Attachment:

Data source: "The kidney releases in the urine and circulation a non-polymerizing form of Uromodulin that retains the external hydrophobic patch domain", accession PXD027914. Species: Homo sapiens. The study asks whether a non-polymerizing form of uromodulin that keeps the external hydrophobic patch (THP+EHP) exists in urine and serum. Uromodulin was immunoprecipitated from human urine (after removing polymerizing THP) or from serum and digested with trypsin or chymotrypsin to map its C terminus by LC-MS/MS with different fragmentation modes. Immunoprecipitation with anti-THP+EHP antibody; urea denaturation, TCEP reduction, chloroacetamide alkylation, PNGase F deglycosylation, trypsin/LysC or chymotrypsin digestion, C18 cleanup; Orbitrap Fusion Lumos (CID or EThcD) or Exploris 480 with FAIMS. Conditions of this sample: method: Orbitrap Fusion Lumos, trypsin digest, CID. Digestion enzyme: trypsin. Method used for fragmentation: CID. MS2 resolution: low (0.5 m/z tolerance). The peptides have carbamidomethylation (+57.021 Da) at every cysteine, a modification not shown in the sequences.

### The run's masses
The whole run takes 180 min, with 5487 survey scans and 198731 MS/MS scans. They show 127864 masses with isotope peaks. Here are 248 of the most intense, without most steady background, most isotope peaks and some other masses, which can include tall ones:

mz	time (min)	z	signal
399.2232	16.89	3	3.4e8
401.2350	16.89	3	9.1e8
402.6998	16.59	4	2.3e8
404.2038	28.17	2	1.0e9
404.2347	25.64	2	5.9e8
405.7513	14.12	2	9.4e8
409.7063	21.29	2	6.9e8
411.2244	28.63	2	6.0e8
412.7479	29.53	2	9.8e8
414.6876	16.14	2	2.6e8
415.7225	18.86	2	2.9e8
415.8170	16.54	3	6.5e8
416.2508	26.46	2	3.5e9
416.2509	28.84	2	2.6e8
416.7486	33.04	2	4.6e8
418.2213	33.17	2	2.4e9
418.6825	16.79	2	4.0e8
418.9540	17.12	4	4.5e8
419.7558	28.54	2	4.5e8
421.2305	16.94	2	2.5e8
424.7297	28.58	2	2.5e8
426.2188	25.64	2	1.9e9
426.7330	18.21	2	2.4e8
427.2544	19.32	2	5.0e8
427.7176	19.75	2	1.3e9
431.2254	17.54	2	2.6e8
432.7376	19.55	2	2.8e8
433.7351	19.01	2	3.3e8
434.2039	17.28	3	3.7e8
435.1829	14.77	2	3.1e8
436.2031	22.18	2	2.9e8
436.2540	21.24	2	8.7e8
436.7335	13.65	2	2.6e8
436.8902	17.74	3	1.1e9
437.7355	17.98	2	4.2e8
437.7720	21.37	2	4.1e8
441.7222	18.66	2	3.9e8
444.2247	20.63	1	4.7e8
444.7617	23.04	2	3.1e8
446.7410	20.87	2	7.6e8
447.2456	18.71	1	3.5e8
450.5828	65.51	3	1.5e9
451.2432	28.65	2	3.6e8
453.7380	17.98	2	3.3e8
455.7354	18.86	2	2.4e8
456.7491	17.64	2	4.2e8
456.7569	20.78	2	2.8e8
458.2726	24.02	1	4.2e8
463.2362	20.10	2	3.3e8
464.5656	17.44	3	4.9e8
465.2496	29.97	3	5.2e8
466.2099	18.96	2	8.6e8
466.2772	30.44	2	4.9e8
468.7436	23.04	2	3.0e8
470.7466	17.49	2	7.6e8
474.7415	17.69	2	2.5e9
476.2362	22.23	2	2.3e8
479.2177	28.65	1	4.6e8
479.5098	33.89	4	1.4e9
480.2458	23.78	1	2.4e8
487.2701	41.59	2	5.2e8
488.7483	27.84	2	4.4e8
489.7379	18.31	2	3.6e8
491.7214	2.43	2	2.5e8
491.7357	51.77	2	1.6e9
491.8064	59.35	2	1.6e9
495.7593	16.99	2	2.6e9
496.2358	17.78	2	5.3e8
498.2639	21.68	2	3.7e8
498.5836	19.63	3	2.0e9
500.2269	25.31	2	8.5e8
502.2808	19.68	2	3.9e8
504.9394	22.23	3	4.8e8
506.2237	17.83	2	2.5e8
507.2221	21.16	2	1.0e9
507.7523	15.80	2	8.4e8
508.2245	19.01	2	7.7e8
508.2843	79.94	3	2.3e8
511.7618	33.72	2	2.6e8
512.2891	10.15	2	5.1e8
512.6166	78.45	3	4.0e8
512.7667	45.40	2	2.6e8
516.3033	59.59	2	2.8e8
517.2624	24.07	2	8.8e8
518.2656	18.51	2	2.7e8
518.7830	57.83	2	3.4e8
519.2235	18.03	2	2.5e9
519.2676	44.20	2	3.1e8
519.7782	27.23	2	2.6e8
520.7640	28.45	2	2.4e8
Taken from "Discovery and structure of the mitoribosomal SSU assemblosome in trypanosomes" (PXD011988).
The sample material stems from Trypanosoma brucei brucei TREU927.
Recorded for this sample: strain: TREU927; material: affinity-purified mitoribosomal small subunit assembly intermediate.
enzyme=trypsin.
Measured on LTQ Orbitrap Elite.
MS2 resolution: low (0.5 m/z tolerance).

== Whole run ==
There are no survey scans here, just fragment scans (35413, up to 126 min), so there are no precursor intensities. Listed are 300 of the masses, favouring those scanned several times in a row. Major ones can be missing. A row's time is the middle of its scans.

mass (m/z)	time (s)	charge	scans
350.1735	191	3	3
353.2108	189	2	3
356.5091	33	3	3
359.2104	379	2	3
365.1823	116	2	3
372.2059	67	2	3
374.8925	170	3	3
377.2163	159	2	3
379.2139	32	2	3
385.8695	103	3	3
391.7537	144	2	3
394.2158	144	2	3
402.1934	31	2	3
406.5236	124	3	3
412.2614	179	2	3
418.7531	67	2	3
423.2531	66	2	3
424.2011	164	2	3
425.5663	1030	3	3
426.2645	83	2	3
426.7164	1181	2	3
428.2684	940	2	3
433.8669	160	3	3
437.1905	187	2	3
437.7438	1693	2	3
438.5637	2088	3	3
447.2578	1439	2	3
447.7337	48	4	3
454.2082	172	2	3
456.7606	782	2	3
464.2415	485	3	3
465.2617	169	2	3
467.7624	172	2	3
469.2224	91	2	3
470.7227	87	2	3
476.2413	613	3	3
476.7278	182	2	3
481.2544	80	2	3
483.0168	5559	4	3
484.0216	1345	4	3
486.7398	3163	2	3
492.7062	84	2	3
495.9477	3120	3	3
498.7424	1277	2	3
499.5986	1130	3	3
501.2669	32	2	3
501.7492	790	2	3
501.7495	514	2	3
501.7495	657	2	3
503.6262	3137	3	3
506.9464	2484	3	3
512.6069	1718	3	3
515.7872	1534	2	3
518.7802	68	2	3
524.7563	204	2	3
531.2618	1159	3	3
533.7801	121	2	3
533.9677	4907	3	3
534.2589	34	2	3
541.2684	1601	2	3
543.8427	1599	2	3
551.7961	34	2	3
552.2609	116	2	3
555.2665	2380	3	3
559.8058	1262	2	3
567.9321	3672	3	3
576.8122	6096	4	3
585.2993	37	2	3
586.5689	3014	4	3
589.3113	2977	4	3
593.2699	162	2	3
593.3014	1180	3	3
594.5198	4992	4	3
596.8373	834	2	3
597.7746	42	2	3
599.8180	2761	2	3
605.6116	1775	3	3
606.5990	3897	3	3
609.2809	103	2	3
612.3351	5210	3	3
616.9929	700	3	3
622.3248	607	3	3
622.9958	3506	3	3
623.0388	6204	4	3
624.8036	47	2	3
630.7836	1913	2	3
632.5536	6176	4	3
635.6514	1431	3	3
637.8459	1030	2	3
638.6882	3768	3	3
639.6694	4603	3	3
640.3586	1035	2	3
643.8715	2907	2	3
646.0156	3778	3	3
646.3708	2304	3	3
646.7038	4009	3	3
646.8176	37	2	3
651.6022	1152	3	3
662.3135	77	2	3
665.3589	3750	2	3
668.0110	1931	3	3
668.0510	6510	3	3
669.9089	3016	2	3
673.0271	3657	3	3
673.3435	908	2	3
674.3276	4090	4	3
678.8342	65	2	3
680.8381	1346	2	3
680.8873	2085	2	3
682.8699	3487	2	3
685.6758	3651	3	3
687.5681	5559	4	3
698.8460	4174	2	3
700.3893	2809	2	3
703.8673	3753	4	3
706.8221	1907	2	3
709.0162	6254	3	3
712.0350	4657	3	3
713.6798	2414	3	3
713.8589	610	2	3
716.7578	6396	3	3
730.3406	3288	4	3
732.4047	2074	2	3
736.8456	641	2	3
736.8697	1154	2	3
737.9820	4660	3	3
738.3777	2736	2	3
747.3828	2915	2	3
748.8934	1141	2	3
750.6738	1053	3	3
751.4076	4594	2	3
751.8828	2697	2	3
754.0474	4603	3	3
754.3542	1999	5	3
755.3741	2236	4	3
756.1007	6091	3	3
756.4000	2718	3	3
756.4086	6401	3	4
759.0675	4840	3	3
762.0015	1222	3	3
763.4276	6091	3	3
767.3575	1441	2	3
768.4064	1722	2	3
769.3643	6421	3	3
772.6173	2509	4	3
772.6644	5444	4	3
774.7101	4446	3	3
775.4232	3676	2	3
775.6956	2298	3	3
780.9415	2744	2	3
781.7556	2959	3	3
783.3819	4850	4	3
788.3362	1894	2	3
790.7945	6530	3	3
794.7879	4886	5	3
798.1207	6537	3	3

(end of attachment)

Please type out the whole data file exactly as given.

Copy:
Data source: "The kidney releases in the urine and circulation a non-polymerizing form of Uromodulin that retains the external hydrophobic patch domain", accession PXD027914. Species: Homo sapiens. The study asks whether a non-polymerizing form of uromodulin that keeps the external hydrophobic patch (THP+EHP) exists in urine and serum. Uromodulin was immunoprecipitated from human urine (after removing polymerizing THP) or from serum and digested with trypsin or chymotrypsin to map its C terminus by LC-MS/MS with different fragmentation modes. Immunoprecipitation with anti-THP+EHP antibody; urea denaturation, TCEP reduction, chloroacetamide alkylation, PNGase F deglycosylation, trypsin/LysC or chymotrypsin digestion, C18 cleanup; Orbitrap Fusion Lumos (CID or EThcD) or Exploris 480 with FAIMS. Conditions of this sample: method: Orbitrap Fusion Lumos, trypsin digest, CID. Digestion enzyme: trypsin. Method used for fragmentation: CID. MS2 resolution: low (0.5 m/z tolerance). The peptides have carbamidomethylation (+57.021 Da) at every cysteine, a modification not shown in the sequences.

### The run's masses
The whole run takes 180 min, with 5487 survey scans and 198731 MS/MS scans. They show 127864 masses with isotope peaks. Here are 248 of the most intense, without most steady background, most isotope peaks and some other masses, which can include tall ones:

mz	time (min)	z	signal
399.2232	16.89	3	3.4e8
401.2350	16.89	3	9.1e8
402.6998	16.59	4	2.3e8
404.2038	28.17	2	1.0e9
404.2347	25.64	2	5.9e8
405.7513	14.12	2	9.4e8
409.7063	21.29	2	6.9e8
411.2244	28.63	2	6.0e8
412.7479	29.53	2	9.8e8
414.6876	16.14	2	2.6e8
415.7225	18.86	2	2.9e8
415.8170	16.54	3	6.5e8
416.2508	26.46	2	3.5e9
416.2509	28.84	2	2.6e8
416.7486	33.04	2	4.6e8
418.2213	33.17	2	2.4e9
418.6825	16.79	2	4.0e8
418.9540	17.12	4	4.5e8
419.7558	28.54	2	4.5e8
421.2305	16.94	2	2.5e8
424.7297	28.58	2	2.5e8
426.2188	25.64	2	1.9e9
426.7330	18.21	2	2.4e8
427.2544	19.32	2	5.0e8
427.7176	19.75	2	1.3e9
431.2254	17.54	2	2.6e8
432.7376	19.55	2	2.8e8
433.7351	19.01	2	3.3e8
434.2039	17.28	3	3.7e8
435.1829	14.77	2	3.1e8
436.2031	22.18	2	2.9e8
436.2540	21.24	2	8.7e8
436.7335	13.65	2	2.6e8
436.8902	17.74	3	1.1e9
437.7355	17.98	2	4.2e8
437.7720	21.37	2	4.1e8
441.7222	18.66	2	3.9e8
444.2247	20.63	1	4.7e8
444.7617	23.04	2	3.1e8
446.7410	20.87	2	7.6e8
447.2456	18.71	1	3.5e8
450.5828	65.51	3	1.5e9
451.2432	28.65	2	3.6e8
453.7380	17.98	2	3.3e8
455.7354	18.86	2	2.4e8
456.7491	17.64	2	4.2e8
456.7569	20.78	2	2.8e8
458.2726	24.02	1	4.2e8
463.2362	20.10	2	3.3e8
464.5656	17.44	3	4.9e8
465.2496	29.97	3	5.2e8
466.2099	18.96	2	8.6e8
466.2772	30.44	2	4.9e8
468.7436	23.04	2	3.0e8
470.7466	17.49	2	7.6e8
474.7415	17.69	2	2.5e9
476.2362	22.23	2	2.3e8
479.2177	28.65	1	4.6e8
479.5098	33.89	4	1.4e9
480.2458	23.78	1	2.4e8
487.2701	41.59	2	5.2e8
488.7483	27.84	2	4.4e8
489.7379	18.31	2	3.6e8
491.7214	2.43	2	2.5e8
491.7357	51.77	2	1.6e9
491.8064	59.35	2	1.6e9
495.7593	16.99	2	2.6e9
496.2358	17.78	2	5.3e8
498.2639	21.68	2	3.7e8
498.5836	19.63	3	2.0e9
500.2269	25.31	2	8.5e8
502.2808	19.68	2	3.9e8
504.9394	22.23	3	4.8e8
506.2237	17.83	2	2.5e8
507.2221	21.16	2	1.0e9
507.7523	15.80	2	8.4e8
508.2245	19.01	2	7.7e8
508.2843	79.94	3	2.3e8
511.7618	33.72	2	2.6e8
512.2891	10.15	2	5.1e8
512.6166	78.45	3	4.0e8
512.7667	45.40	2	2.6e8
516.3033	59.59	2	2.8e8
517.2624	24.07	2	8.8e8
518.2656	18.51	2	2.7e8
518.7830	57.83	2	3.4e8
519.2235	18.03	2	2.5e9
519.2676	44.20	2	3.1e8
519.7782	27.23	2	2.6e8
520.7640	28.45	2	2.4e8
Taken from "Discovery and structure of the mitoribosomal SSU assemblosome in trypanosomes" (PXD011988).
The sample material stems from Trypanosoma brucei brucei TREU927.
Recorded for this sample: strain: TREU927; material: affinity-purified mitoribosomal small subunit assembly intermediate.
enzyme=trypsin.
Measured on LTQ Orbitrap Elite.
MS2 resolution: low (0.5 m/z tolerance).

== Whole run ==
There are no survey scans here, just fragment scans (35413, up to 126 min), so there are no precursor intensities. Listed are 300 of the masses, favouring those scanned several times in a row. Major ones can be missing. A row's time is the middle of its scans.

mass (m/z)	time (s)	charge	scans
350.1735	191	3	3
353.2108	189	2	3
356.5091	33	3	3
359.2104	379	2	3
365.1823	116	2	3
372.2059	67	2	3
374.8925	170	3	3
377.2163	159	2	3
379.2139	32	2	3
385.8695	103	3	3
391.7537	144	2	3
394.2158	144	2	3
402.1934	31	2	3
406.5236	124	3	3
412.2614	179	2	3
418.7531	67	2	3
423.2531	66	2	3
424.2011	164	2	3
425.5663	1030	3	3
426.2645	83	2	3
426.7164	1181	2	3
428.2684	940	2	3
433.8669	160	3	3
437.1905	187	2	3
437.7438	1693	2	3
438.5637	2088	3	3
447.2578	1439	2	3
447.7337	48	4	3
454.2082	172	2	3
456.7606	782	2	3
464.2415	485	3	3
465.2617	169	2	3
467.7624	172	2	3
469.2224	91	2	3
470.7227	87	2	3
476.2413	613	3	3
476.7278	182	2	3
481.2544	80	2	3
483.0168	5559	4	3
484.0216	1345	4	3
486.7398	3163	2	3
492.7062	84	2	3
495.9477	3120	3	3
498.7424	1277	2	3
499.5986	1130	3	3
501.2669	32	2	3
501.7492	790	2	3
501.7495	514	2	3
501.7495	657	2	3
503.6262	3137	3	3
506.9464	2484	3	3
512.6069	1718	3	3
515.7872	1534	2	3
518.7802	68	2	3
524.7563	204	2	3
531.2618	1159	3	3
533.7801	121	2	3
533.9677	4907	3	3
534.2589	34	2	3
541.2684	1601	2	3
543.8427	1599	2	3
551.7961	34	2	3
552.2609	116	2	3
555.2665	2380	3	3
559.8058	1262	2	3
567.9321	3672	3	3
576.8122	6096	4	3
585.2993	37	2	3
586.5689	3014	4	3
589.3113	2977	4	3
593.2699	162	2	3
593.3014	1180	3	3
594.5198	4992	4	3
596.8373	834	2	3
597.7746	42	2	3
599.8180	2761	2	3
605.6116	1775	3	3
606.5990	3897	3	3
609.2809	103	2	3
612.3351	5210	3	3
616.9929	700	3	3
622.3248	607	3	3
622.9958	3506	3	3
623.0388	6204	4	3
624.8036	47	2	3
630.7836	1913	2	3
632.5536	6176	4	3
635.6514	1431	3	3
637.8459	1030	2	3
638.6882	3768	3	3
639.6694	4603	3	3
640.3586	1035	2	3
643.8715	2907	2	3
646.0156	3778	3	3
646.3708	2304	3	3
646.7038	4009	3	3
646.8176	37	2	3
651.6022	1152	3	3
662.3135	77	2	3
665.3589	3750	2	3
668.0110	1931	3	3
668.0510	6510	3	3
669.9089	3016	2	3
673.0271	3657	3	3
673.3435	908	2	3
674.3276	4090	4	3
678.8342	65	2	3
680.8381	1346	2	3
680.8873	2085	2	3
682.8699	3487	2	3
685.6758	3651	3	3
687.5681	5559	4	3
698.8460	4174	2	3
700.3893	2809	2	3
703.8673	3753	4	3
706.8221	1907	2	3
709.0162	6254	3	3
712.0350	4657	3	3
713.6798	2414	3	3
713.8589	610	2	3
716.7578	6396	3	3
730.3406	3288	4	3
732.4047	2074	2	3
736.8456	641	2	3
736.8697	1154	2	3
737.9820	4660	3	3
738.3777	2736	2	3
747.3828	2915	2	3
748.8934	1141	2	3
750.6738	1053	3	3
751.4076	4594	2	3
751.8828	2697	2	3
754.0474	4603	3	3
754.3542	1999	5	3
755.3741	2236	4	3
756.1007	6091	3	3
756.4000	2718	3	3
756.4086	6401	3	4
759.0675	4840	3	3
762.0015	1222	3	3
763.4276	6091	3	3
767.3575	1441	2	3
768.4064	1722	2	3
769.3643	6421	3	3
772.6173	2509	4	3
772.6644	5444	4	3
774.7101	4446	3	3
775.4232	3676	2	3
775.6956	2298	3	3
780.9415	2744	2	3
781.7556	2959	3	3
783.3819	4850	4	3
788.3362	1894	2	3
790.7945	6530	3	3
794.7879	4886	5	3
798.1207	6537	3	3